Mark wrote about his recent breakup with his childhood sweetheart – so recent that it happened only a few hours earlier. He went to her school to pick her up but there she suggested splitting up, saying things like “you are too good for me” and “It’s nobody's fault,” the kind of lines we are all too familiar with from third-rate TV soap operas. Helpless and powerless, he didn't know how to react. Mark went home, lay down, and tried to understand the situation. It wasn't easy. He rose and started to dial, but the phone was not answered. He continued to dial and dial and dial…until the girl's phone was out of power from the constant ringing. Mark rushed out of his place heading straight to her campus to look for her, but she was not in the library; she was not in the gym; she was not in the restaurant; she was not in the dorm. Mark kept running, sweat mixing with tears. It was hell.

He concluded his writing with a climax – he finally spotted her riding on another guy's motorbike, holding onto him tightly. “It was a strange feeling,” Mark wrote.

Grammatical mistakes aside, Mark's writing was, mama, at full throttle. Every word was jumping and charged with high voltage. There was so much energy in it that there was no escaping it. Reading it was like reading Apple Daily. Actually, it was better than 10 Apple Daily articles combined. I told Mark that the writing was very good. He looked at me, spacing out, unaware that he had just done a good work.

Mark didn't come to the class in the following week. One month later, he showed up with a smile and said hello to other students. It seemed he was back to his normal self. He told me that he just had a 3-week vacation in Hawaii. I asked him: “Is everything okay now?” “Everything is fine,” said Mark, his face beaming.

*Mark is not his real name.

December 19, 2005

Notice for all

As I noted that less and less of you are willing to pay a visit to my personal Web site:, I decided to go for some changes on it. I deleted some of the contents which can't draw your attention to it, such as "about me", "online resources", etc. What has been left now is the "Daily learning" part which I still think useful for everyone. One the other hand, it will be easier for me to maintain the site that way.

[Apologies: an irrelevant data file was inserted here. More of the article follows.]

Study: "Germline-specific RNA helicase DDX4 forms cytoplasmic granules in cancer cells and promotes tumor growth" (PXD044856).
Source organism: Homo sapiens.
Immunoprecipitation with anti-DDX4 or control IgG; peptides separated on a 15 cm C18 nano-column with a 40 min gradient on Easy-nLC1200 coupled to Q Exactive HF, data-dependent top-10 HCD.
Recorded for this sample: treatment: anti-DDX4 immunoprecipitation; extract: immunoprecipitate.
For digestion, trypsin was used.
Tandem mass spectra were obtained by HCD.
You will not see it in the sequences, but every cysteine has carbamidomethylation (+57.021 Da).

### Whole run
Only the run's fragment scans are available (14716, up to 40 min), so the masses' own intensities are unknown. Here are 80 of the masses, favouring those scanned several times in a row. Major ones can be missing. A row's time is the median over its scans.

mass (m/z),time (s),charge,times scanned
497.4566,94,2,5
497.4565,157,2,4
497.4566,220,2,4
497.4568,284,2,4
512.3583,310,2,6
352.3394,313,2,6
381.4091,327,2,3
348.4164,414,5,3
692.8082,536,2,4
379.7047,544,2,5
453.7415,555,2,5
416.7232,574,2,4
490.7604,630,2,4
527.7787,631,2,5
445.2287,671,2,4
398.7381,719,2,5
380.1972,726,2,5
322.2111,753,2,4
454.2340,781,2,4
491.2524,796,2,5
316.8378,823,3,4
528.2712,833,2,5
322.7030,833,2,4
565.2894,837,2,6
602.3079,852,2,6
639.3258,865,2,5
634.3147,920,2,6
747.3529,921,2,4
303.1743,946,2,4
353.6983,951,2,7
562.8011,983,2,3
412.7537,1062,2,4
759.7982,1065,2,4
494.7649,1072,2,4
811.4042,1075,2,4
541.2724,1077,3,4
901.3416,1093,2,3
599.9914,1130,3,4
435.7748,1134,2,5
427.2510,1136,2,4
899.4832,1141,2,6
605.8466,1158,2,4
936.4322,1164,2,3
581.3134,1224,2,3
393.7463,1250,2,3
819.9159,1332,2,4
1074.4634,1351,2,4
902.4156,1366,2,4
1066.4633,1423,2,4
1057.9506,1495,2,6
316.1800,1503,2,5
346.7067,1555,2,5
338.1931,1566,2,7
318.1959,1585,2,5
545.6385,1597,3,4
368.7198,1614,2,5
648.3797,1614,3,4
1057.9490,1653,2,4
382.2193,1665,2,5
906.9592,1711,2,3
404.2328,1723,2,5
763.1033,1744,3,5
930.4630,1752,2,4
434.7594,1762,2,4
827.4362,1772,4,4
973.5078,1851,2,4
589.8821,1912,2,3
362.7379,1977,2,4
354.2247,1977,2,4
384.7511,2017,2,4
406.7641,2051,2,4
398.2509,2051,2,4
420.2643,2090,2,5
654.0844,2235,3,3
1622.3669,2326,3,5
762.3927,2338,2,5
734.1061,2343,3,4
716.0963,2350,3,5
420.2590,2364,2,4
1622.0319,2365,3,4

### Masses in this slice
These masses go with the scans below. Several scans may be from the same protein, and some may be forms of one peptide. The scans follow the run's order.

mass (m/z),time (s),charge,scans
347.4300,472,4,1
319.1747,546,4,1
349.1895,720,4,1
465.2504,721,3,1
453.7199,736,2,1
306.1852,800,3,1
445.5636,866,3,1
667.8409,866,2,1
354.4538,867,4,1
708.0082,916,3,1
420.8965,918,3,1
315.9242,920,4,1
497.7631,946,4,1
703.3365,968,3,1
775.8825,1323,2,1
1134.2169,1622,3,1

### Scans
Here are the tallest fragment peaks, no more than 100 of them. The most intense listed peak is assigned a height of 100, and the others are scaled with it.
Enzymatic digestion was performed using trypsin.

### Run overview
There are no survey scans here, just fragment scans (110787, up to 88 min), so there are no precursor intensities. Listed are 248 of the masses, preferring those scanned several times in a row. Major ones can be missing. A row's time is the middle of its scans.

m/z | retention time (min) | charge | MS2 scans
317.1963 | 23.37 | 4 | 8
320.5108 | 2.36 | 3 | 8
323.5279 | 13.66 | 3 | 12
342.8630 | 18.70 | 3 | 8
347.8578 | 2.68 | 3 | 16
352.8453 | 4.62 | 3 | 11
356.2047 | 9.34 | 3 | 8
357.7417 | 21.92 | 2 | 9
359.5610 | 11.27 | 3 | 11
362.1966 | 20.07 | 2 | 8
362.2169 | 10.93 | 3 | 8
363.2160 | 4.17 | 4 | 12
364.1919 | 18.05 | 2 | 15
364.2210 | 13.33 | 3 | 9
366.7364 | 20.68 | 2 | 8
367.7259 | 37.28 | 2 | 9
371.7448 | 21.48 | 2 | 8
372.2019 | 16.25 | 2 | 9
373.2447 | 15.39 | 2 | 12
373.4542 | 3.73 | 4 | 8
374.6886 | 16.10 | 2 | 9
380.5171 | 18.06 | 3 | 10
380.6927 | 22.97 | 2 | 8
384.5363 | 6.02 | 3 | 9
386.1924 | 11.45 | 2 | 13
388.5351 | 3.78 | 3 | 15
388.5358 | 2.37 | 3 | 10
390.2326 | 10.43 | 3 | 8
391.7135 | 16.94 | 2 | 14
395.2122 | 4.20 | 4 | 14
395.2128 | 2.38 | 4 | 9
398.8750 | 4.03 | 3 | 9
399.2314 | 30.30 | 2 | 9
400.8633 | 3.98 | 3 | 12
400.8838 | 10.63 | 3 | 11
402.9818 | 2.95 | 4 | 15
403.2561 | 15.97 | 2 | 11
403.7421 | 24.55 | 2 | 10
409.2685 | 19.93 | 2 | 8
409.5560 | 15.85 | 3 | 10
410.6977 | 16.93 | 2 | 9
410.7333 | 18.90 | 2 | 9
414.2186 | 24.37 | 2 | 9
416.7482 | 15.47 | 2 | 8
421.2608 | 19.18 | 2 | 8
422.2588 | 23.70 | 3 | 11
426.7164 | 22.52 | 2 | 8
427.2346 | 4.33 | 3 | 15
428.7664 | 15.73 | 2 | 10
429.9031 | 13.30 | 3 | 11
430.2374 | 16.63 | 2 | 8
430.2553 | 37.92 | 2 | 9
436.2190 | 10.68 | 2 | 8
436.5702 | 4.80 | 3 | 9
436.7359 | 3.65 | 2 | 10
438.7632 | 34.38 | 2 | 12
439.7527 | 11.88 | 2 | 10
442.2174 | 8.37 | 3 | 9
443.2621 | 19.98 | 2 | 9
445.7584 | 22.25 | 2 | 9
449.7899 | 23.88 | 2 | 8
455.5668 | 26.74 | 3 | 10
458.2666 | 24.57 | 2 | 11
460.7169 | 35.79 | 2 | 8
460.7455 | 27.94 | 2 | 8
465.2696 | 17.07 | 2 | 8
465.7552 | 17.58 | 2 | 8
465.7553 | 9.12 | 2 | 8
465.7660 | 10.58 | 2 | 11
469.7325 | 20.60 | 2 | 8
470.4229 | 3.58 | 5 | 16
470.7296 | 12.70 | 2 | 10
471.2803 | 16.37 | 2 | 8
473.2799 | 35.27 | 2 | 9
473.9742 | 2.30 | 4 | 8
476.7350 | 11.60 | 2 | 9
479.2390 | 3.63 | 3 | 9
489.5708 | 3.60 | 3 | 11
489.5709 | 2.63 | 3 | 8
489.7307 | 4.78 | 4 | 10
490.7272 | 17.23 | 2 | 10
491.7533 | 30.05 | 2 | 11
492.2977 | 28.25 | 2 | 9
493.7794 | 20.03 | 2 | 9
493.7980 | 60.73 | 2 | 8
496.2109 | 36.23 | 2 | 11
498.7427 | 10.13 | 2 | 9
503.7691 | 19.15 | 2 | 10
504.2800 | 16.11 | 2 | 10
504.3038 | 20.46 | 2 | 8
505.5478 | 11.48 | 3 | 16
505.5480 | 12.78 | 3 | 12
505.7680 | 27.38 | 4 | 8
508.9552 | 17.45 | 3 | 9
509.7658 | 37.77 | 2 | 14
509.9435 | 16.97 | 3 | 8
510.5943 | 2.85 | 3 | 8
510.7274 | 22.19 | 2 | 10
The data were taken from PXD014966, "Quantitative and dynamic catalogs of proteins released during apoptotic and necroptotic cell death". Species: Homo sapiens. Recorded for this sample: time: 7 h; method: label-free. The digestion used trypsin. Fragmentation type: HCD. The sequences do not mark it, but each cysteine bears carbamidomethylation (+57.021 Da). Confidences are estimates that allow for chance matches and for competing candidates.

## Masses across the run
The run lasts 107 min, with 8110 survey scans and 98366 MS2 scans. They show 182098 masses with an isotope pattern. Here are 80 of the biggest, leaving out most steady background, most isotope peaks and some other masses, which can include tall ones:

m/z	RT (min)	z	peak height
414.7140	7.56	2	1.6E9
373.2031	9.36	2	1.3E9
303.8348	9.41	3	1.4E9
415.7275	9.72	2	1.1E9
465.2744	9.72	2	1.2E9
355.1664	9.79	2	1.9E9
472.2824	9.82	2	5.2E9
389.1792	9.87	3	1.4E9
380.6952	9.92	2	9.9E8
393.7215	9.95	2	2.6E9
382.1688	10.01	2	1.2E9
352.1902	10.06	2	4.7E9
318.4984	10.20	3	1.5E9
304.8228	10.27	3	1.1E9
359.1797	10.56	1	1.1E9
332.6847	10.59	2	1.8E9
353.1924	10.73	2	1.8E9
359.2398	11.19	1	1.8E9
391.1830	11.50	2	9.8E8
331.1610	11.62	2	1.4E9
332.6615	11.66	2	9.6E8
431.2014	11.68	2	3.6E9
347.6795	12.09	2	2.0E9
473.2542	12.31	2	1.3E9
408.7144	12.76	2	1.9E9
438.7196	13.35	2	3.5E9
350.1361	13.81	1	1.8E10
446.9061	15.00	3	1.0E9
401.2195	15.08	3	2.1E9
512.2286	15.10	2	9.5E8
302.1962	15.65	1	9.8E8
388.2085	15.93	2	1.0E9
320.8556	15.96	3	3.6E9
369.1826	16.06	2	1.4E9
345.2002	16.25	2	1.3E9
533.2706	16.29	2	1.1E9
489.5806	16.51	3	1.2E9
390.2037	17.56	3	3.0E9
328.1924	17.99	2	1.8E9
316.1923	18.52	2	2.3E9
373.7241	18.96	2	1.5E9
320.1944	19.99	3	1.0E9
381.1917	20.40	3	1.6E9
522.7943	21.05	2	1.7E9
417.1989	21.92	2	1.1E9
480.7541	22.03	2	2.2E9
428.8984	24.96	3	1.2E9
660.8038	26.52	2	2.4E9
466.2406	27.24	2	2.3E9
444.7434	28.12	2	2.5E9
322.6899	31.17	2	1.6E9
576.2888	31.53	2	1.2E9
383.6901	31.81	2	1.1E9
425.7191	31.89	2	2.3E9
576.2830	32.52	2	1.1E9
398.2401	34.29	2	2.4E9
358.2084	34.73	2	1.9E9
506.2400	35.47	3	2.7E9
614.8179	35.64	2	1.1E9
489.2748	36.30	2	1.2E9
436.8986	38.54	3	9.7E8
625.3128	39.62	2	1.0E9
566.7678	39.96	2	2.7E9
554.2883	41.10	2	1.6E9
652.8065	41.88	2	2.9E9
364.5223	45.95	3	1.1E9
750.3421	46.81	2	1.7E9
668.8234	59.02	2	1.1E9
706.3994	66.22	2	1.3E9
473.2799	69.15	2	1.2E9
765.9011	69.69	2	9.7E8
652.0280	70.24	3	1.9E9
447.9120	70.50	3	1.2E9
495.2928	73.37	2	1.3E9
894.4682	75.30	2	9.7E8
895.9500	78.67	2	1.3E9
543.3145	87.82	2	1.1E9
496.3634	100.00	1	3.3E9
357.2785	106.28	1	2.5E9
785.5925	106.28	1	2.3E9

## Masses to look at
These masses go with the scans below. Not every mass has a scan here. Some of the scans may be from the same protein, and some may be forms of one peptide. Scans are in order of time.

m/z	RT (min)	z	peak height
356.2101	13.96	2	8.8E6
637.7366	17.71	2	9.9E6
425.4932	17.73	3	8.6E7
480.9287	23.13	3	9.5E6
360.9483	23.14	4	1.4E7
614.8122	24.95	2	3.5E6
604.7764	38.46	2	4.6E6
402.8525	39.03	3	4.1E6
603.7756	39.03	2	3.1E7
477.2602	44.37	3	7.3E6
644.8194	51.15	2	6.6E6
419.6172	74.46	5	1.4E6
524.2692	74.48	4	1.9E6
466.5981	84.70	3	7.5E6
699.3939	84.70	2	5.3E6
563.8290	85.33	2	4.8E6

Steve has posted his first article on this BLOG. I can't thank him enough for his help. It may seem too long to finish reading it in a snap, but please be patient. His work is worth a reading.

Last but not the least, does anyone who can advise me of the following question?
What are the things that can represent Taiwan best, but not weighed more than 2 kilograms?
I am currently working on a secret project, so your opinion is highly prized. Thank you very much.

December 18, 2005

Repost: The Beautiful Woman -- by Bruce Lin

When we first met, she spread out a big piece of paper on the desk with the song lyrics of "Smoke Gets in Your Eye" she transcribed earlier and wanted me to read those lines for her. Every word she wrote down was as big as a giant beetle: they were big and clearly written. Then, she took out an antique recorder and awkwardly pressed the "record" button, and I started to read those lyrics for her. In the MP3 era, it's neat to see people using this old gadget.

She became a regular in my class. She raised questions, took notes, and read English out loud in class. Her pronunciation was not correct yet every word was loud. From time to time, she would operate her little machine to record class sessions. Those tick-tick sounds of the machine showed so much of her urge to learn.